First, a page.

The patron saint of England is celebrated on St George’s Day (April 23rd) every year, but there are references to him to be found around London any time you like. From street names to his flag featuring on The City of London’s official crest, it’s almost impossible to escape this patriotic hero. If you’re staying in one of central London’s serviced apartments, then now’s your chance to spot everything St George-related.
Who was St George?
Although irrevocably linked to England, St George was actually born in Turkey and became a Roman soldier. He opposed the actions of the pagan Emperor Diocletian, who was persecuting Christians, and was eventually beheaded for standing against them being killed. St George is seen to represent honour, bravery and gallantry – traits that are praised by the English. Richard the Lion Heart adopted the saint’s emblem of a red cross on a white background and brought it to England in the 12th century, allowing his troops to stand out in battle with it emblazoned on their tunics.
The City’s coat of arms
Among the first things associated with St George that you’ll notice upon entering The City is the area’s coat of arms. At the centre of this crest is a red cross against a white background, which is of course the flag of St George. It has been used as the symbol of The City since 1381, when it was adopted as the new mayoralty seal on April 17th that year.
Look out for the coats of arms around The City, especially at the boundaries to the rest of modern-day London. Short black posts marking out the line all bear the coats of arms, while at ten locations there is a more ostentatious representation that you are about to enter The City. They are statues of dragons each holding up a shield featuring the St George’s cross. They can be found in locations including the Victoria Embankment and important bridges offering access to The City.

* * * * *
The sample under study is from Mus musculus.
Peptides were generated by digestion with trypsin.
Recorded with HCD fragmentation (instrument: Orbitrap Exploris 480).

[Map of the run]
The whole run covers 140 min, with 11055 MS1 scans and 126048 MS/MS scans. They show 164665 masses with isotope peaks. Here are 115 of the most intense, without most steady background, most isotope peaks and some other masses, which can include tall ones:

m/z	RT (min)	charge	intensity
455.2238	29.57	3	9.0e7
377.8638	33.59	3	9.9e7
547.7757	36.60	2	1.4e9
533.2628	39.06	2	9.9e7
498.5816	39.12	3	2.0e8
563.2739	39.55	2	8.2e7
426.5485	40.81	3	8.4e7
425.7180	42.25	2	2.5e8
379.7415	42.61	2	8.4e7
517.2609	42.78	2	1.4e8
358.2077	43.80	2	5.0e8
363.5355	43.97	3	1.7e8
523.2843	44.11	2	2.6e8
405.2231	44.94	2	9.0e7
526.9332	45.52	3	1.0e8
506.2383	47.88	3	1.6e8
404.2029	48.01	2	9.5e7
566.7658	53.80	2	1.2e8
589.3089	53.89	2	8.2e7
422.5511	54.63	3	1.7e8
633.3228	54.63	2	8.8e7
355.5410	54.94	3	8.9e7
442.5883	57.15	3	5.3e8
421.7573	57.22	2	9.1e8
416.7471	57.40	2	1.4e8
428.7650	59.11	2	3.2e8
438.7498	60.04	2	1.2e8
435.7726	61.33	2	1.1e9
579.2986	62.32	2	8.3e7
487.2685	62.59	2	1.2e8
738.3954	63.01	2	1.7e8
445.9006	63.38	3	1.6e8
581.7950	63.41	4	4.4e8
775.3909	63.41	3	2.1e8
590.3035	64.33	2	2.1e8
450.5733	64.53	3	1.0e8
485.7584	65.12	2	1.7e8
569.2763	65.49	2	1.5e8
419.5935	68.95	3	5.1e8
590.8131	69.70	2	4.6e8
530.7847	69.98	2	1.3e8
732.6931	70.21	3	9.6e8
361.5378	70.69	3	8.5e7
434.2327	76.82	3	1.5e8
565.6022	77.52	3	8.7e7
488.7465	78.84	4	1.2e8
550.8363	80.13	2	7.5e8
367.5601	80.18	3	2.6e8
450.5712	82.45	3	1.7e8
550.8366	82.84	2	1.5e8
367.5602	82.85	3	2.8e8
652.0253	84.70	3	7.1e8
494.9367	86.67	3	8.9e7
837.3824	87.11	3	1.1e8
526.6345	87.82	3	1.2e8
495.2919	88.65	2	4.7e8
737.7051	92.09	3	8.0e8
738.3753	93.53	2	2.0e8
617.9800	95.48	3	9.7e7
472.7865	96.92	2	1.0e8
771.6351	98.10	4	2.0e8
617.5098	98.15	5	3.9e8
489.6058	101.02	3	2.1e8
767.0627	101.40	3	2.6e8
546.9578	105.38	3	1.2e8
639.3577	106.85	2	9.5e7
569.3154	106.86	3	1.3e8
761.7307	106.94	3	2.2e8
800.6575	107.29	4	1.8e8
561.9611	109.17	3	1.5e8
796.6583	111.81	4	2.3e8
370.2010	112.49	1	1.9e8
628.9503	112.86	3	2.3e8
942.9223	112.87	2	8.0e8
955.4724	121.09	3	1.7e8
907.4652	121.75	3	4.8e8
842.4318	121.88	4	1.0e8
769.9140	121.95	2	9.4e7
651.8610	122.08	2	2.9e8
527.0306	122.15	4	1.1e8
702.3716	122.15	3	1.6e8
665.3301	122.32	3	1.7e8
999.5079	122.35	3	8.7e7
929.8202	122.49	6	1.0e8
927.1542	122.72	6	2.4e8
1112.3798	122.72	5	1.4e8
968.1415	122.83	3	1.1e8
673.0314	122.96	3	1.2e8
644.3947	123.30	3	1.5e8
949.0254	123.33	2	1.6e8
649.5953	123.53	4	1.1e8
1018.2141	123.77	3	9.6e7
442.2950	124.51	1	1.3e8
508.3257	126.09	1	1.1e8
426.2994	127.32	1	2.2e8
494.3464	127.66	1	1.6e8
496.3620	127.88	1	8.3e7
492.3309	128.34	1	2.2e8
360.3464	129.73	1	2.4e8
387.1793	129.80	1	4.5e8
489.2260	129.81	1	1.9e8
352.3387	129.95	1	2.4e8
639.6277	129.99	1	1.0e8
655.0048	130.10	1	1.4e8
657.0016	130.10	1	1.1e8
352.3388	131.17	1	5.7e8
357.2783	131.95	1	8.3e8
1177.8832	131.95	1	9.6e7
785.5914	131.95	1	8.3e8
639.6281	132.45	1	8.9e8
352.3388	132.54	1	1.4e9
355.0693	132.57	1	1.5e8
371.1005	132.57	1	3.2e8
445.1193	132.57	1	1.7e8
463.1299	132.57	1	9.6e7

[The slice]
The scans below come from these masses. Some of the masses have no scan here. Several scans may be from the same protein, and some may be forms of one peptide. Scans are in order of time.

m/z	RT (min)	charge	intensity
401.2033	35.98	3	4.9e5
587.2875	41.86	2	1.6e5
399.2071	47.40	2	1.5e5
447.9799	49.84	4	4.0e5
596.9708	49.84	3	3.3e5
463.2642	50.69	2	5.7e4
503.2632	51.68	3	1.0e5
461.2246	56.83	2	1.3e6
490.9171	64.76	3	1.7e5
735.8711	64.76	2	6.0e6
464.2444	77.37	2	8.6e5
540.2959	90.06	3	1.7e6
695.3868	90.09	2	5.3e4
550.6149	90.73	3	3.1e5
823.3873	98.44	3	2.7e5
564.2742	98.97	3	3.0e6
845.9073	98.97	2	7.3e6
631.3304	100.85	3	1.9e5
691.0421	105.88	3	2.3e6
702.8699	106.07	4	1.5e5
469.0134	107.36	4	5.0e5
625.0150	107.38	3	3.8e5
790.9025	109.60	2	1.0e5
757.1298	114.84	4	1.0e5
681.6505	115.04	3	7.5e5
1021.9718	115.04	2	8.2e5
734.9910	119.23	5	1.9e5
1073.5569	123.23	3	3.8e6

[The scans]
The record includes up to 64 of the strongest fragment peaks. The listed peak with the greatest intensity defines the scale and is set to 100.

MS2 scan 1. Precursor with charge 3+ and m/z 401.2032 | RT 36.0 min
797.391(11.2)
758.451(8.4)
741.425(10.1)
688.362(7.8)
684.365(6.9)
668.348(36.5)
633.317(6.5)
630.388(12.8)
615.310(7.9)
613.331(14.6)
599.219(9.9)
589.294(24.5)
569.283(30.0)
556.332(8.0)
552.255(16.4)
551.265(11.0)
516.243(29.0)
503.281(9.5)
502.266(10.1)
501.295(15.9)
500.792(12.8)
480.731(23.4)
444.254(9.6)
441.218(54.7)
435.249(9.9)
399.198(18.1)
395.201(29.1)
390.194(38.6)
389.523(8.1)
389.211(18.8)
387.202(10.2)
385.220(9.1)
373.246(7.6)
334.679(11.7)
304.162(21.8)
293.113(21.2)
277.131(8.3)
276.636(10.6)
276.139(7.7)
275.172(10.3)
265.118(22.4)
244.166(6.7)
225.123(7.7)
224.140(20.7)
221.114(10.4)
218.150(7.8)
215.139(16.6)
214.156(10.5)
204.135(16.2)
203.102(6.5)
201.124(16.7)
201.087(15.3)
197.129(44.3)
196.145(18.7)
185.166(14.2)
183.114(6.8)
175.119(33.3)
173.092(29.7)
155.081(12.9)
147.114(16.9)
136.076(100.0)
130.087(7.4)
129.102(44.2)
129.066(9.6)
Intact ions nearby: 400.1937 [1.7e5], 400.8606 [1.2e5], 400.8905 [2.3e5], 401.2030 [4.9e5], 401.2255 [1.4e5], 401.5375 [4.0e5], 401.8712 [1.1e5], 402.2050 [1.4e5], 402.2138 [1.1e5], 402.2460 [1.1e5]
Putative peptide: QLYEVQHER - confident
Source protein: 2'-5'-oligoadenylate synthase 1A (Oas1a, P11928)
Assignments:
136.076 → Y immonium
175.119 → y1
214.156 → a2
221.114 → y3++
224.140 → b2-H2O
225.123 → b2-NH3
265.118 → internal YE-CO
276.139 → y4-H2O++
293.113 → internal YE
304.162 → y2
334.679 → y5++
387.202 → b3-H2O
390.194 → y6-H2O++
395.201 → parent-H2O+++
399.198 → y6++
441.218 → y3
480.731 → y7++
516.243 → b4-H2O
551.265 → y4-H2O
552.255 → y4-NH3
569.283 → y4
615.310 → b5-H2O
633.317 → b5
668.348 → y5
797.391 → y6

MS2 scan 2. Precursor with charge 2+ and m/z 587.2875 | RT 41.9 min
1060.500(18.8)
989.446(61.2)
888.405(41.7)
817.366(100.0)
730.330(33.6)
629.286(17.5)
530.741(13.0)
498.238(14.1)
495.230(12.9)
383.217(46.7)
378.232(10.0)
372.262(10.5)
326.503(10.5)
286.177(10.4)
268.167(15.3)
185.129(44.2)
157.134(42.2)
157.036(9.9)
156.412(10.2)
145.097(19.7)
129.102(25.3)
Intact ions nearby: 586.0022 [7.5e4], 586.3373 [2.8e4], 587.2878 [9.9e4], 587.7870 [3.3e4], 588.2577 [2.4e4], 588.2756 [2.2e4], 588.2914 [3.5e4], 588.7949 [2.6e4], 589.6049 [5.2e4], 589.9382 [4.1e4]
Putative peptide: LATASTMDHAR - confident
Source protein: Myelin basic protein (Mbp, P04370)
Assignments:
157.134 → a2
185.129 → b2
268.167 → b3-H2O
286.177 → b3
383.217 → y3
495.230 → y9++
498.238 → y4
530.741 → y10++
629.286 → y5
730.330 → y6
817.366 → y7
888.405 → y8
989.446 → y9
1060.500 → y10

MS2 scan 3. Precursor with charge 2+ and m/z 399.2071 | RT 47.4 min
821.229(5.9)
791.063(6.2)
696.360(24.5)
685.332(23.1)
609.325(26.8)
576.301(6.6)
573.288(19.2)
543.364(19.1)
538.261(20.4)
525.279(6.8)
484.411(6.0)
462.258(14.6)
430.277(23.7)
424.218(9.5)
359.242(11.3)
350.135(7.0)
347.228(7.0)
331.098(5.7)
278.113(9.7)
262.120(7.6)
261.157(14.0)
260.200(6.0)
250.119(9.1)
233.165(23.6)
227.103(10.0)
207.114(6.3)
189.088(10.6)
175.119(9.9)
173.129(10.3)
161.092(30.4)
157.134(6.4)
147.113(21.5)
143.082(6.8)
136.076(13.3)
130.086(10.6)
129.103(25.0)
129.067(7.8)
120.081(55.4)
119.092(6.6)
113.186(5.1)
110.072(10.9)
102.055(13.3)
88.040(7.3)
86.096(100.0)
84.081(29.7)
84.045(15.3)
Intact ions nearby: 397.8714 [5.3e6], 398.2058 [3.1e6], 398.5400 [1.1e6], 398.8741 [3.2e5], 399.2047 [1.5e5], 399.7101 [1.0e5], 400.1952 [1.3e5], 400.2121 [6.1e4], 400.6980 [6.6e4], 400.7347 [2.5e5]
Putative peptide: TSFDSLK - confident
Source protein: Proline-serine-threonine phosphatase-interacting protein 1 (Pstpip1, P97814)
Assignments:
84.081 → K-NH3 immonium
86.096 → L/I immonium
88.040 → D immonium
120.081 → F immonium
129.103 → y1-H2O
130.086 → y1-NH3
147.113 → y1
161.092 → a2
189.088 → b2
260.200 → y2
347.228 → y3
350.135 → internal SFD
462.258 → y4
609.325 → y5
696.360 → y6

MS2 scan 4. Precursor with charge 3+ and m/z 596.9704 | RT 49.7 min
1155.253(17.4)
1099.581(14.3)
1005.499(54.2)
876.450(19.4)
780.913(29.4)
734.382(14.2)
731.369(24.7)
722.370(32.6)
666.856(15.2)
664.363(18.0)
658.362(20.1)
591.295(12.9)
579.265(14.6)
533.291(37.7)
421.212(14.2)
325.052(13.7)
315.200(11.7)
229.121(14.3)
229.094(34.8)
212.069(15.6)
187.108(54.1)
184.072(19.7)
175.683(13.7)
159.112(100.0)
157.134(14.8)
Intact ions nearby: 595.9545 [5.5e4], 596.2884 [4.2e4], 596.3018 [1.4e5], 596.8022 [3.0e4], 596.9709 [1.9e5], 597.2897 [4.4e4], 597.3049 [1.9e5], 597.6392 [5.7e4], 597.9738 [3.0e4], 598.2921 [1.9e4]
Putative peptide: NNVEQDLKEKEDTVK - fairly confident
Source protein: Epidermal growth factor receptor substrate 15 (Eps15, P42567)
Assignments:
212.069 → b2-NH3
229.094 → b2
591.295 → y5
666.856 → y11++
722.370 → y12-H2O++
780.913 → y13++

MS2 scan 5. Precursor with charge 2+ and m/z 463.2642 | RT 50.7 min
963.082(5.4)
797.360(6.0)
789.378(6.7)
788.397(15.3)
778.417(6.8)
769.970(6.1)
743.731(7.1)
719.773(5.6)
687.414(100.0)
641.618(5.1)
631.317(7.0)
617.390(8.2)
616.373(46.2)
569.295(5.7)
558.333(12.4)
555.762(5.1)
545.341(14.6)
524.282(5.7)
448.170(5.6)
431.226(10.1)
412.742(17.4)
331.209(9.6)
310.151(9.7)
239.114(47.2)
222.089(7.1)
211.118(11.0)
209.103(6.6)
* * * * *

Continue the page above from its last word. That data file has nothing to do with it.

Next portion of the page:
St George’s Fields
Not far from The City, over the river in Southwark, is an area that was once known as St George’s Fields. There are plenty of references to the saint nearby, from St George’s Road to St George’s Circus, where a historic obelisk can be found at its centre. This monument marks a point exactly one mile from Fleet Street, London Bridge and Palace Yard. It was constructed in 1771 and placed in its current location, although it was moved in 1905, before being returned to St George’s Circus in the 1990s.
St George’s Cathedral
Before Westminster Cathedral was opened, St George’s in Southwark was the most important church in the whole of England. It was designed by Augustus Pugin and opened in 1848, capable of seating up to 3,000 parishioners. Just two years later, Pope Pius IX made it a cathedral and for 50 years it was the centre of Catholic life in London.
The Feast of St George
To really celebrate all things English and St George, head along to Trafalgar Square on April 23rd at 12pm. This free event offers everyone the chance to enjoy a banquet, live music and a variety of activities. Families can get involved with indoor and outdoor games and budding chefs can watch the cooking demonstrations going on. As 2016 marks 400 years since the death of William Shakespeare – another icon of English culture – this year’s event will include activities relating to the great playwright. He was born and died on April 23rd, linking him with the feast day.
Borough Market’s St George’s Day celebrations
Borough Market will be holding a special St George’s Day event on April 24th, celebrating all of the associations the saint has. As well as being the patron saint of England, St George also claims this honour for Catalonia and he is said to watch over farmers, shepherds and butchers. All of these elements will be at the forefront of the event at the market, with special guest stall holders coming over from Catalonia for the occasion.
Sunday mornings in Borough Market are a bustling affair, so anyone with access to one of central London’s serviced apartments for the weekend should certainly make their way along.
Raise a pint to St George
If all you’d like to do is raise a glass to St George this weekend, then head to the George pub near Liverpool Street Station. This beautiful establishment, which has the saint’s flag sitting inside a shield as its emblem, has original Victorian oak panels and a stunning decorative ceiling. There are few better surroundings in which to mark the occasion.